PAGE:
More on "well regulated"
Saul Cornell and I just exchanged emails, and with his permission I'll post the gist of it in hopes of some discussion (his comments in italics, suggested by a comment):
>How do you reconcile your recents claim about the meaning of well regulated
with the following evidence
>Hamilton's discussion in the Federalist:
>"If a well-regulated militia be the most natural defense of a free country,
it ought certainly to be under the regulation and at the disposal of that body which
is constituted the guardian of the national security"
Hamilton was a fascist! (grin).
substitute "well-disciplined" for "well-regulated," and the above sentence still makes sense.
I rather suspect that (1) if we'd asked Geo. Mason if his independent Fairfax
militia unit (whatever it was called, the voluntary unit that was formed) was well-regulated,
he's have insisted it was, and (2) if you'd then said, well, that proves
the entire of Virginia can have a well-regulation militia on a voluntary, independent
of government, basis, he'd have said, hell, no!
I think use of the term bridged the gap, in that most of the time well-regulated
and well-regulated by government were synonymous.
Perhaps the use at the time emphasized the objective, whereas in modern speech it
would tend to emphasize the means.
I find the militia idea rather interesting, and quite complex.
1. Militia is seen as absolutely essential to keeping us free.
2. But it must be compelled by the government, since if given a choice, individuals
would find better ways to spend their spare time. Not unusual -- same could be said
of jury duty, and for that matter paying taxes.
3. But the government must be compelled to compel individuals (as by constitutional
requirements), since if given a choice, the government would prefer a standing army
4. But let's no go too far about this! The government might even want a standing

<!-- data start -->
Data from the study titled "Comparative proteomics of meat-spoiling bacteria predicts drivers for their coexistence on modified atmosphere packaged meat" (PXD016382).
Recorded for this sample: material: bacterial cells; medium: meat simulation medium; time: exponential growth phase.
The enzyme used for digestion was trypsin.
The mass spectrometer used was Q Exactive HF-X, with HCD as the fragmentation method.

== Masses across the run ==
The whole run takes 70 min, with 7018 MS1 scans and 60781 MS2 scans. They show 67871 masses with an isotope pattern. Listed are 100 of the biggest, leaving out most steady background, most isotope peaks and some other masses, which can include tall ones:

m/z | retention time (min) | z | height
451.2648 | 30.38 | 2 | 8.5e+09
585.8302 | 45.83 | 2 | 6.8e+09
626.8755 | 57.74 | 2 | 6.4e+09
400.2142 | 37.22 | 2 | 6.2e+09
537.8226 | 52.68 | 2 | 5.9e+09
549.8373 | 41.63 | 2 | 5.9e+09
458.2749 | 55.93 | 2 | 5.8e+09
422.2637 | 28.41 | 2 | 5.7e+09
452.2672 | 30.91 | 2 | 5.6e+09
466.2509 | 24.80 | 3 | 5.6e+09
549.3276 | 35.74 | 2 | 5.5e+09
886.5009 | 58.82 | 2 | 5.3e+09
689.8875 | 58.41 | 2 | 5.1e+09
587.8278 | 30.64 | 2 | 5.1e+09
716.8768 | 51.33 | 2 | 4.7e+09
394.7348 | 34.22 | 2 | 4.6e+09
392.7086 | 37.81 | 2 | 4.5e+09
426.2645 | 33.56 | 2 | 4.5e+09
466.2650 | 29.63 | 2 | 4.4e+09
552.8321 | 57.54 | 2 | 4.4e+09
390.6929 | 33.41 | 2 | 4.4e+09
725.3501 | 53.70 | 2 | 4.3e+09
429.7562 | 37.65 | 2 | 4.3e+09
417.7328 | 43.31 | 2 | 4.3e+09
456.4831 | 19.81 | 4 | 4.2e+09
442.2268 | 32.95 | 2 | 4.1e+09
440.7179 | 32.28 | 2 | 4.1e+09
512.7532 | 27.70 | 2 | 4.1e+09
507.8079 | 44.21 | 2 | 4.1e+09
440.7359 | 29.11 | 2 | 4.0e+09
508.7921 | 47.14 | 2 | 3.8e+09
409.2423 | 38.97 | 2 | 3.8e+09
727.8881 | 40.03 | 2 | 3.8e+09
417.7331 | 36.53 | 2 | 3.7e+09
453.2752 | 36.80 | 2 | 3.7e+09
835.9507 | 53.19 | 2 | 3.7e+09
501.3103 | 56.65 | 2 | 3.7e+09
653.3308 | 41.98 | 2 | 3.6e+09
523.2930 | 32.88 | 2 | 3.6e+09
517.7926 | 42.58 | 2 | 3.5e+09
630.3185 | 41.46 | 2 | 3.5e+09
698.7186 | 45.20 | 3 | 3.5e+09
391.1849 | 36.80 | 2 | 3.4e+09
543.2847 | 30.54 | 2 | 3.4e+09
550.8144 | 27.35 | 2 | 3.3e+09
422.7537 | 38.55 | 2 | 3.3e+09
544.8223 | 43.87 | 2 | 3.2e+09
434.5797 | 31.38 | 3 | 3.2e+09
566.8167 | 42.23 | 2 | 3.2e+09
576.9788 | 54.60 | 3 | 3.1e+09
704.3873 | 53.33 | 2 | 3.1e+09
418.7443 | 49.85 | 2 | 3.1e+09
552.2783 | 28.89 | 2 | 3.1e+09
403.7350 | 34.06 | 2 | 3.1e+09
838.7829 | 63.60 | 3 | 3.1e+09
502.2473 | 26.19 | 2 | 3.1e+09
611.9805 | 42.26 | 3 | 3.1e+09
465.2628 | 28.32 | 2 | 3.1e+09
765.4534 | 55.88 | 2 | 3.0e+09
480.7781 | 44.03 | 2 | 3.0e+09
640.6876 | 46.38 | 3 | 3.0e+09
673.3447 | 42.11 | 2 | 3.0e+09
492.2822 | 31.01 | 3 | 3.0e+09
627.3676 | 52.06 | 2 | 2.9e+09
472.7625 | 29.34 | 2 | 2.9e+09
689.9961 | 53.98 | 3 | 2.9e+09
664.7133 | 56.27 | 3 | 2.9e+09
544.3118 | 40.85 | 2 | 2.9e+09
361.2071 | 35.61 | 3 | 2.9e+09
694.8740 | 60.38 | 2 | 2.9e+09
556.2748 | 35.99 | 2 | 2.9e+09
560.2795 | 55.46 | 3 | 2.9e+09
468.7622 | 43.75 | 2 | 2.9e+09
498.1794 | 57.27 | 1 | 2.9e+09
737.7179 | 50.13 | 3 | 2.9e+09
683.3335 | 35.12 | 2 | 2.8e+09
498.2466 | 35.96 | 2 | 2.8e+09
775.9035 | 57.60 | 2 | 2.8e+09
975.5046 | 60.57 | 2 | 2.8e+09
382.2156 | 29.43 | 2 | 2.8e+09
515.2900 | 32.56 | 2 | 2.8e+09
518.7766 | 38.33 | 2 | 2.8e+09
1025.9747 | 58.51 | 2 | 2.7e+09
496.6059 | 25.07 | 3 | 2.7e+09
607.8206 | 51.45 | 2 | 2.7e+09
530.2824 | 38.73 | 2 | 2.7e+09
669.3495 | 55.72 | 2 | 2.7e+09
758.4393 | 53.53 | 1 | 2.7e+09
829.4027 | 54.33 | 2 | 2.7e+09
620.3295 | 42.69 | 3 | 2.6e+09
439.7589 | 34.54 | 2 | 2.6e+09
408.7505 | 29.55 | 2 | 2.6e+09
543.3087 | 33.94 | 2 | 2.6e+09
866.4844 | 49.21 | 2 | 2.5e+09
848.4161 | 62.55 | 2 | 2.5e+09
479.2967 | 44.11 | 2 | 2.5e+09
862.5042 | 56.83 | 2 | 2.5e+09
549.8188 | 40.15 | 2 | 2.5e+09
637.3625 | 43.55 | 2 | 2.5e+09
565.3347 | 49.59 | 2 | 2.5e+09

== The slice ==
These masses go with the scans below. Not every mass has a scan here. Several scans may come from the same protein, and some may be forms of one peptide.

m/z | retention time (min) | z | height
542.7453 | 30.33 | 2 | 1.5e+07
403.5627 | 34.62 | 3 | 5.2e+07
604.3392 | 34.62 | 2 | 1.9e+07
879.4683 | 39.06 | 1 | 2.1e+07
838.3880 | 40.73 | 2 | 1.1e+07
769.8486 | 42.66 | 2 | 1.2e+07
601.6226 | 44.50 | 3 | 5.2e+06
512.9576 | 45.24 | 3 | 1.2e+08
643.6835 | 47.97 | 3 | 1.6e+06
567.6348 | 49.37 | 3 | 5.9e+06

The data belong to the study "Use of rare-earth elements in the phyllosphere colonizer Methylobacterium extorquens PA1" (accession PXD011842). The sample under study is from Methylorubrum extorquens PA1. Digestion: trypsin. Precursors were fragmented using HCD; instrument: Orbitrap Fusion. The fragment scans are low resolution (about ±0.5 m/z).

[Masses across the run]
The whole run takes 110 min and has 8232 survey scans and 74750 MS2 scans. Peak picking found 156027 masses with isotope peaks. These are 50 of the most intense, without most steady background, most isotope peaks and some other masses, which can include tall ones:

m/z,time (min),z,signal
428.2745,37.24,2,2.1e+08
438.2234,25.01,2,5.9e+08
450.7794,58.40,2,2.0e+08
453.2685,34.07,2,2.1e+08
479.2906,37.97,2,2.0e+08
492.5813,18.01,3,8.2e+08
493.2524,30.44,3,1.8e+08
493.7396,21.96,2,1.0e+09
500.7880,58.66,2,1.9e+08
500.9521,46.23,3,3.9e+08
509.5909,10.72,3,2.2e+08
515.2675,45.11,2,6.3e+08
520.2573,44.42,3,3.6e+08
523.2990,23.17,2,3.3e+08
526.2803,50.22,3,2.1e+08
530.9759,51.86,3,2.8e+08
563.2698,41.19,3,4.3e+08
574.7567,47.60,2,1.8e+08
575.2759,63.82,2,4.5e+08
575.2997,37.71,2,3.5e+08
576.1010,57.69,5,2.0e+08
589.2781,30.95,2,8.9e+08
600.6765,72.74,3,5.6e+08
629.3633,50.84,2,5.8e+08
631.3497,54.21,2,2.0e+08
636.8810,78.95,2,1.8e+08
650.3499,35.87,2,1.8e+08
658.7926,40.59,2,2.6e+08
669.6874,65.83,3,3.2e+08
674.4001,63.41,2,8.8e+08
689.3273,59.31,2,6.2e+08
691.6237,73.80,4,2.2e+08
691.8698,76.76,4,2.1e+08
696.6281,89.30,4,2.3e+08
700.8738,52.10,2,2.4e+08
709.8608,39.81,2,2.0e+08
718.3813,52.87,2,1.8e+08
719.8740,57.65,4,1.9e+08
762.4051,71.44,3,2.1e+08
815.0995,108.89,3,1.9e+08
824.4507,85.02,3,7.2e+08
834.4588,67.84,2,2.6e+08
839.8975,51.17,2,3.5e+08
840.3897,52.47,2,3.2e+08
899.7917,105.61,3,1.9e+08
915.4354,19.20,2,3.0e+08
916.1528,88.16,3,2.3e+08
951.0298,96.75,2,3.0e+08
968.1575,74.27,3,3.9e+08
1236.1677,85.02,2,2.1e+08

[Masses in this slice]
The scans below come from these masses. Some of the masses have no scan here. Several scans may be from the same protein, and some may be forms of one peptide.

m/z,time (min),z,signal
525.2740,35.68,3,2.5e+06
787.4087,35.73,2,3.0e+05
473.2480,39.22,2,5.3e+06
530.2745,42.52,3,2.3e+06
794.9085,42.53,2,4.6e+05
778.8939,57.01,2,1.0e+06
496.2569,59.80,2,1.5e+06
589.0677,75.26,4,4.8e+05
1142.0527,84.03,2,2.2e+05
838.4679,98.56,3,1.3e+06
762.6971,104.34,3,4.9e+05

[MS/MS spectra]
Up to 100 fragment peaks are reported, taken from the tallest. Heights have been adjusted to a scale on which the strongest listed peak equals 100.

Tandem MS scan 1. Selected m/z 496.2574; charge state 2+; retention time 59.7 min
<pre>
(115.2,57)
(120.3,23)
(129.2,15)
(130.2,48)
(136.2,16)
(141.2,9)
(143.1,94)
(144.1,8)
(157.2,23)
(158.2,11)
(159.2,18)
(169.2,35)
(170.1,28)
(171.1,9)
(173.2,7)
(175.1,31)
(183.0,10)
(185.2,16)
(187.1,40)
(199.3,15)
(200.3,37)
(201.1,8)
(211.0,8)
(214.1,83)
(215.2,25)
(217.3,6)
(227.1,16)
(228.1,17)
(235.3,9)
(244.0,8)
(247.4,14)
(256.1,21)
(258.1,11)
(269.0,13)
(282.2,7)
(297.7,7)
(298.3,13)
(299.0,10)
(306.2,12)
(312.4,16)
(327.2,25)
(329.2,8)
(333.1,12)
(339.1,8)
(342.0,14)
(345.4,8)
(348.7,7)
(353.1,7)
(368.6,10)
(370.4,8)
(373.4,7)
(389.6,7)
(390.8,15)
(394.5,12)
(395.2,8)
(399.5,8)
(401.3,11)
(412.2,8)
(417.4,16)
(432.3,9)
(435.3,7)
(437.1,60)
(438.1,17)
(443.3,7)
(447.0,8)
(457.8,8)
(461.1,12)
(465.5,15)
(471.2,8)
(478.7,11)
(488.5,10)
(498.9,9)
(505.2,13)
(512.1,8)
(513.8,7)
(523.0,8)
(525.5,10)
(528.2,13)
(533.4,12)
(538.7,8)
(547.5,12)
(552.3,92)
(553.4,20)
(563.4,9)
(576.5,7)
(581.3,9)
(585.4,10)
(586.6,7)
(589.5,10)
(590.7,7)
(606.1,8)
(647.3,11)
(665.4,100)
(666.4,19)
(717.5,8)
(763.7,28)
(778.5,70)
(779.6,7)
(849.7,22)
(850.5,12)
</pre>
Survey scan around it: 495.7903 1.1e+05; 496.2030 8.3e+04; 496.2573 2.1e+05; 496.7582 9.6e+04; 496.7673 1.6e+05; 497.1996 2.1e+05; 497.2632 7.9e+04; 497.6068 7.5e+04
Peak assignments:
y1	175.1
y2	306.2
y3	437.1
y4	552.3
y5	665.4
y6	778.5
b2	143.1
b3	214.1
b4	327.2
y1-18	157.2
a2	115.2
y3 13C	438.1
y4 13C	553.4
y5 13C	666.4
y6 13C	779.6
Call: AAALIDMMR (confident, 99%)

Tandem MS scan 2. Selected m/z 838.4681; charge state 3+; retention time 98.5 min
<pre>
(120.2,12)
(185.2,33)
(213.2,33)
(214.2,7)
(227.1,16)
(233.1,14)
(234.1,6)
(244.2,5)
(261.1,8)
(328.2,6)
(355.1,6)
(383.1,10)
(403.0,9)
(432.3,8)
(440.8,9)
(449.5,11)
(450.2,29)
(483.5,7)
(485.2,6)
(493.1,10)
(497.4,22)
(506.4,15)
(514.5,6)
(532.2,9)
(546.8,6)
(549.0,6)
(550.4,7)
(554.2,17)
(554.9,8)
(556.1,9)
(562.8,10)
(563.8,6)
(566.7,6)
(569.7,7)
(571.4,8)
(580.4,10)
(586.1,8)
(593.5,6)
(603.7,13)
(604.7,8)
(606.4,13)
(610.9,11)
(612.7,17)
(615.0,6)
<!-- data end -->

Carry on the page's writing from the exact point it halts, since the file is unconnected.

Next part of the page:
army so badly that it will make the militia duty *too burdensome,* so that everyone
wants to abolish it and substitute an army (see Pat Henry in the VA convention).
By this point, things are getting rather complex in terms of logic.... we must have
a militia that is well regulated, but not *too* well regulated.
I should have counted:
5. Or the government might use conscientious objector exceptions to let a large
part of the population out of the duty and thereby get its standing army. And the
people might cooperate in this by nominal conversion to quakerism. (Elbridge Gerry
in the House).
>The use of the term in the Articles of Confederation
>"every State shall always keep up a well-regulated and disciplined militia"
>Or the discussion of well regulated liberty by John Zubly, a member of the
> "well regulated liberty of individuals is the natural offspring of laws,
which prudentially regulate the rights of whole communities.? By contrast he noted,
?all liberty which is not regulated by law, is a delusive phantom."
He stole that from John Ashcroft... Actually, the entire Classical Republican movement largely centered around ideas, not so much of liberty, as of personal and civic virtue, which government and society must impose upon the individual. Man individually is corruptible and selfish (cf. Calvin). Jeffersonian thought saw the individual as naturally virtuous, and if anything, corrupted by government. While I find the Jeffersonian view more appealing, raising kids has given me a certain sympathy for the Classical Republican view.
>I think the suggestion that well regulated has nothing to do with regulation
and legal control is hard to square with either the context or the evidence properly
weighted. The Regulators who took up arms in Shays' rebellion were pretty well
disciplined, they were certainly not well regulated!
I doubt the 18th century drew a rigid distinction between the two, in a militia context. With the exception of Independent Companies, which were not the militia in the sense of everyone, well-disciplined and organized would have implied trained and organized by the State. It does seem a valid point that in modern speech, well regulated would imply the means (lots of government control, in terms of constraining choices) whereas in 18th century speech it implies the end (people who are trained and organized).
A bit of a digression: I've spent a bit of time studying 18th-19th century drill, which would have formed the bulk of the training. It appears that thru the 7 Years War, the British had no uniform drill -- each regiment's colonel chose his own. This created problems, noted by Wolfe, when the line advanced. Instead of everyone moving at (I forget the spec now) say 55 steps per minute, 22 inches per step, some regiments moved faster or slower than others, and the line got ragged. Throughout the period, people made advances that were the equivalent of inventing a new weapons system. Frederick the Great discovered you could move units on a diagonal. After the rifled musket became practical, and troops could be hit at greater ranges, speeds of advance increased. Doubletime was invented, and then the run.